Late in 2013, Tesla summoned economic development officials from seven states to its auto factory in Fremont, Calif. After a tour, they gathered in a conference room, where Tesla executives explained their plan to build the biggest lithium-ion battery factory in the world — then asked the states to bid for the project. Nevada at first offered its standard package of incentives [...] Tesla negotiators wanted far more [...] With the deal imperiled, Steve Hill (Nevada's executive director of the Governor's Office of Economic Development) flew to Palo Alto in August to meet with Tesla's business development chief, Diarmuid O'Connell, a former State Department official who is the automaker's lead negotiator.Вообще рекомендую, статья очень веселая, как будто цельнотянутая из ak_47.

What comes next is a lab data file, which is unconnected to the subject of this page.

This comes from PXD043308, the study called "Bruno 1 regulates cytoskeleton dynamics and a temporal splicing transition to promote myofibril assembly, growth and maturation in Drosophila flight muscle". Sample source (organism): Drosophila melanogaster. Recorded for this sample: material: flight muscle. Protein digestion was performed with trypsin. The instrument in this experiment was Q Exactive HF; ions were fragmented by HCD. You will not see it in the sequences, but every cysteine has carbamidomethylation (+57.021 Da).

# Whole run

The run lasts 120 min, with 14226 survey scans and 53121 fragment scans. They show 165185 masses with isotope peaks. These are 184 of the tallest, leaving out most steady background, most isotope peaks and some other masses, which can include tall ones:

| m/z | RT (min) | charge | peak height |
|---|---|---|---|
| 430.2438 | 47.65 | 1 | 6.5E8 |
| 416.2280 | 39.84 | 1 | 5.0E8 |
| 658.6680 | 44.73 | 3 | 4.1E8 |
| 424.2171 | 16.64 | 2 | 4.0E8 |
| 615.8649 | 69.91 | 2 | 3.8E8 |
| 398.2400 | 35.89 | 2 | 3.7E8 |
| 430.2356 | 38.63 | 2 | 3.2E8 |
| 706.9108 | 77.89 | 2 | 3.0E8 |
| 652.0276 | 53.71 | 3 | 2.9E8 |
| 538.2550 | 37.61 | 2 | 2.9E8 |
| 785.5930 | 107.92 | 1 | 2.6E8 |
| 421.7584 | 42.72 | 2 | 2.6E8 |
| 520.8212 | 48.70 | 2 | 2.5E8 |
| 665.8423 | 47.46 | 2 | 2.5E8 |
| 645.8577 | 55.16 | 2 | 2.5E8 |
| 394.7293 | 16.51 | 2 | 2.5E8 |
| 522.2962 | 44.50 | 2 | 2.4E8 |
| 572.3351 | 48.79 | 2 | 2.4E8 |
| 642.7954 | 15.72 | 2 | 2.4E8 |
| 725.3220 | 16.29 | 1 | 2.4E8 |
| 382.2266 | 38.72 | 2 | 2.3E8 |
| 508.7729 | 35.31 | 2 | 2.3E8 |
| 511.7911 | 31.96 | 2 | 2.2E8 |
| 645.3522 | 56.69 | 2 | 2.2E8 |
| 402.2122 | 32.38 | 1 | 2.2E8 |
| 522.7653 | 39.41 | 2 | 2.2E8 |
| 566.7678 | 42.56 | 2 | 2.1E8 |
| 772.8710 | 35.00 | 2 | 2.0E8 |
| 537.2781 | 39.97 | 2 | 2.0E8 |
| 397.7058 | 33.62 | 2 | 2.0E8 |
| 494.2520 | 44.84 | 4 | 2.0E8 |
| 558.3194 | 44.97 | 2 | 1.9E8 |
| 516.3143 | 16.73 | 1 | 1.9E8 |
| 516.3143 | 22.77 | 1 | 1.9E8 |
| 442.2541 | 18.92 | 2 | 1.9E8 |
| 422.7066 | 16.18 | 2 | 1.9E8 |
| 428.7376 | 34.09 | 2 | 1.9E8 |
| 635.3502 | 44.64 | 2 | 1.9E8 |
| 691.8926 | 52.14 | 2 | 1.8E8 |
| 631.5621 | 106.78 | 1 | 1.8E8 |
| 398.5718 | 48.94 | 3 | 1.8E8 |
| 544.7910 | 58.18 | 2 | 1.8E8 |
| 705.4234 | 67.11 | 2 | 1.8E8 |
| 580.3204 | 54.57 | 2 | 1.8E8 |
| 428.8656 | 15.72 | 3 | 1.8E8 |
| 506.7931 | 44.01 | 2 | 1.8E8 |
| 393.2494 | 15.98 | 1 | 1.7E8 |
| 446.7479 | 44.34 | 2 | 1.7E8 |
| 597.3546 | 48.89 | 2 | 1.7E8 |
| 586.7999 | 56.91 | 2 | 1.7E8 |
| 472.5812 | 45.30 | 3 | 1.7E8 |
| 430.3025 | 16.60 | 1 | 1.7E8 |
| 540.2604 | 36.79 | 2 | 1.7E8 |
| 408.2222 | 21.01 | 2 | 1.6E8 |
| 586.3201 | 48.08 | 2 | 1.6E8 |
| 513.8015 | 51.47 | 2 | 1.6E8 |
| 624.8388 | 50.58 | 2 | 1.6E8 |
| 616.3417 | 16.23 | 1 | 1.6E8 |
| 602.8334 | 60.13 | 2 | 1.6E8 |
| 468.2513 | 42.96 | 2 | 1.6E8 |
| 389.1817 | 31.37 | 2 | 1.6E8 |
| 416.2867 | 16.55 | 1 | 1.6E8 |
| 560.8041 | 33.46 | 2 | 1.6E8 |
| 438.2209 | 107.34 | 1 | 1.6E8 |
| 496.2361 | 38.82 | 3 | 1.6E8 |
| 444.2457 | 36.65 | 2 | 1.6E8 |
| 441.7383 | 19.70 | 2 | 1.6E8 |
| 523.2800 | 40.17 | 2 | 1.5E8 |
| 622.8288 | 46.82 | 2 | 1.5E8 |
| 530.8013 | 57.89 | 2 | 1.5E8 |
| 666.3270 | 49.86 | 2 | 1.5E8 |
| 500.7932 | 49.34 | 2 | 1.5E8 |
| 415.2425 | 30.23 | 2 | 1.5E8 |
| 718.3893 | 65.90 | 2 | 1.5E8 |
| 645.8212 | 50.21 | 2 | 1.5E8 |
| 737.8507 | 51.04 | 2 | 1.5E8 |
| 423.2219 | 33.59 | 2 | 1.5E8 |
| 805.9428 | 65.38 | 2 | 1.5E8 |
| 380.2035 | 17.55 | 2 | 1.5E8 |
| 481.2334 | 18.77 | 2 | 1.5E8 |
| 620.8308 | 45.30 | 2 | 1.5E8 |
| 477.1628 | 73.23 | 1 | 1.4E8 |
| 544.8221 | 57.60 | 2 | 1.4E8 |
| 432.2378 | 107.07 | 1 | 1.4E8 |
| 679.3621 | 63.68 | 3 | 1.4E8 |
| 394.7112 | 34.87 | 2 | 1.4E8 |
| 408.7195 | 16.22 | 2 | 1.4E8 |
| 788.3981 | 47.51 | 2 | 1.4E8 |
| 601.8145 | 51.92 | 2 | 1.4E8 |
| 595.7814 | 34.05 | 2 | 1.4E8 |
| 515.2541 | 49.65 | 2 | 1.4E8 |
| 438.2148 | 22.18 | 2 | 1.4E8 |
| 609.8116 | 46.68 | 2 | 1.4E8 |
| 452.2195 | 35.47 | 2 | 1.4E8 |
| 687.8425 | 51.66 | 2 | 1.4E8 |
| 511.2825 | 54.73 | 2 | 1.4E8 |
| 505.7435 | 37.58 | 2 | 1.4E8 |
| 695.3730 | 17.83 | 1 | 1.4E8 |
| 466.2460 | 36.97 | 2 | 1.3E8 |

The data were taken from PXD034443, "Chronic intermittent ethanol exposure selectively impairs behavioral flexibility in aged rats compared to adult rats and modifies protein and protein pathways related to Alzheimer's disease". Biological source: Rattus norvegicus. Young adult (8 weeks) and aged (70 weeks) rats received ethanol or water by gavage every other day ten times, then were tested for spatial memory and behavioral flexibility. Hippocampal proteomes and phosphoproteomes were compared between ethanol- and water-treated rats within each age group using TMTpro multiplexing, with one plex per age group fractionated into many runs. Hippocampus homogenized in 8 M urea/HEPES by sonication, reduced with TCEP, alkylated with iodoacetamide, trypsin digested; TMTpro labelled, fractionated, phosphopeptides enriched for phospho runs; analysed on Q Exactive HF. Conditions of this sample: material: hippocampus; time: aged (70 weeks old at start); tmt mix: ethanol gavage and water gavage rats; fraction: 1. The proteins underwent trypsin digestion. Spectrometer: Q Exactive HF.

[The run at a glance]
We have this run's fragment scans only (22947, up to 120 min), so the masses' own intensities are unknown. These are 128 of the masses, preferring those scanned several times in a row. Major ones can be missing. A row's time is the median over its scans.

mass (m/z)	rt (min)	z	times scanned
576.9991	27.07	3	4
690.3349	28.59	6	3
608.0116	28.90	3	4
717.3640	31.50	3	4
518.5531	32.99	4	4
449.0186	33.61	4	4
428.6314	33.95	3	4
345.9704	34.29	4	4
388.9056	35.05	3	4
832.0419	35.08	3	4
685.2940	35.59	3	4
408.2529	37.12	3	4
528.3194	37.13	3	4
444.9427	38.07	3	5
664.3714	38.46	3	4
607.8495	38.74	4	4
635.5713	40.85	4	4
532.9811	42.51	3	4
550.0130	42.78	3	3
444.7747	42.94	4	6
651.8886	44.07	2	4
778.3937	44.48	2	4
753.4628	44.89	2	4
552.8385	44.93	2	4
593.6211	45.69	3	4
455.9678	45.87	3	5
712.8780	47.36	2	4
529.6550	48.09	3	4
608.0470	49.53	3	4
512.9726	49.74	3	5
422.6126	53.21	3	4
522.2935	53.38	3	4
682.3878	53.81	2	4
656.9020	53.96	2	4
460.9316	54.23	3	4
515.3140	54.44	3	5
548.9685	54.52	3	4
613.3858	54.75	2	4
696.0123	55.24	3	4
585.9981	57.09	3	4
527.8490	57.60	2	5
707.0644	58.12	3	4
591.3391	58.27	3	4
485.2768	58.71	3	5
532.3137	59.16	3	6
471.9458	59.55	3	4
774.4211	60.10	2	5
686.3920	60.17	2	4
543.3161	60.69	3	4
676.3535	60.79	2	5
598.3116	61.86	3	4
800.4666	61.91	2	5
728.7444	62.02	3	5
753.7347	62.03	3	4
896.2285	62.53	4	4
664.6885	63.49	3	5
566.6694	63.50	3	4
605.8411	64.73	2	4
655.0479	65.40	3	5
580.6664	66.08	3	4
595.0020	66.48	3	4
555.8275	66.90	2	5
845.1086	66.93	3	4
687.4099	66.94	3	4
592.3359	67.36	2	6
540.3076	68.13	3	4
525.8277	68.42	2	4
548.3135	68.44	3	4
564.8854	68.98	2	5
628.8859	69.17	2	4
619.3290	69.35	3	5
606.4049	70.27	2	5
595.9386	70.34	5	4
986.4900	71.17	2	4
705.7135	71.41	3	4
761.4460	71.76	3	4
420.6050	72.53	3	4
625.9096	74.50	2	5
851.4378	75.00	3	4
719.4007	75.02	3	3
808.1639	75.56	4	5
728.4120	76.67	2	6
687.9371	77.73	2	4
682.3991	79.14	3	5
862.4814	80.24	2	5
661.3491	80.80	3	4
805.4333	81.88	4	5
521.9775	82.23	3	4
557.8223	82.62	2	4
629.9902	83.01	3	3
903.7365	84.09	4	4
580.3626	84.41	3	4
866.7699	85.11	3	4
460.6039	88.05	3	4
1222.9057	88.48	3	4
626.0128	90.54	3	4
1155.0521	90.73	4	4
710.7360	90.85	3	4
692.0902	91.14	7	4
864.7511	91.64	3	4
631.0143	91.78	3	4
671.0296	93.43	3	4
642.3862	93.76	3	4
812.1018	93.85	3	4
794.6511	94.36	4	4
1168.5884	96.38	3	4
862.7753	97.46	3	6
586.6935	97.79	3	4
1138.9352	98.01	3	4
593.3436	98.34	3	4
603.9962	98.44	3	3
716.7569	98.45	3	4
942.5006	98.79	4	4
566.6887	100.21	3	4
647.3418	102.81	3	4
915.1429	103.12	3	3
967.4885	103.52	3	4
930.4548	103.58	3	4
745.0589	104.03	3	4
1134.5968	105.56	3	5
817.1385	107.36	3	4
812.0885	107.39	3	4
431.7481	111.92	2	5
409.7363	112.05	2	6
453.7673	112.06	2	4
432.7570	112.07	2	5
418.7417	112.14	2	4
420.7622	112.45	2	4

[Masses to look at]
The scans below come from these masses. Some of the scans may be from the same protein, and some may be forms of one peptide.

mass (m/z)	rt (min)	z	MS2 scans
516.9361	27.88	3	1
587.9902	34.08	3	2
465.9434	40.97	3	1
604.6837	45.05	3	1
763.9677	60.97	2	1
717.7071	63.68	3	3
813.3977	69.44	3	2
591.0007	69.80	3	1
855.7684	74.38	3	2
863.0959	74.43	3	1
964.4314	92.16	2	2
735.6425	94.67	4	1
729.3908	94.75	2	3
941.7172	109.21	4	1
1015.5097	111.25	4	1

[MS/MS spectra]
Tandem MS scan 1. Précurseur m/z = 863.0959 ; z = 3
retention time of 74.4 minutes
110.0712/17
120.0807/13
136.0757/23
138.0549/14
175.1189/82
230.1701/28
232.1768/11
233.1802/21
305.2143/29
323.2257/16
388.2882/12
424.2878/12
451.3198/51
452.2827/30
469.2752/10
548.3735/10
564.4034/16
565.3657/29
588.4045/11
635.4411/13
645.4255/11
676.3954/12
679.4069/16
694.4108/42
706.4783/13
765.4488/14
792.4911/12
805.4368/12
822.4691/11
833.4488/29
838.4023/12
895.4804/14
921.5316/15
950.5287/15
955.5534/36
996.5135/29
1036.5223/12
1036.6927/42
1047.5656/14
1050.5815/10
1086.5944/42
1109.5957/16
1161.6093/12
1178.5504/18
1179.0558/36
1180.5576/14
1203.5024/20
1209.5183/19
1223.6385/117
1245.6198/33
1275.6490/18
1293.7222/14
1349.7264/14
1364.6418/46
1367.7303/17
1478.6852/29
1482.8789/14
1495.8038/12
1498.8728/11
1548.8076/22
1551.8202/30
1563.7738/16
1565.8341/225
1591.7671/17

Чем О'Коннелл конкретно занимался в госдепартаменте? Вдруг, в виде какого-нибудь невероятного исключения, чем-нибудь непозорным?
As the U.S. State Department’s chief of staff for political military affairs during the early years of the wars in Iraq and Afghanistan, O’Connell saw firsthand the toll that U.S. dependence on foreign oil has taken on the country’s economic and military resources. So when he left the State Department after George W. Bush’s first term, O’Connell knew he wanted to get into the business of reducing American dependence on fossil fuels -- Dartmouth Alumni Magazine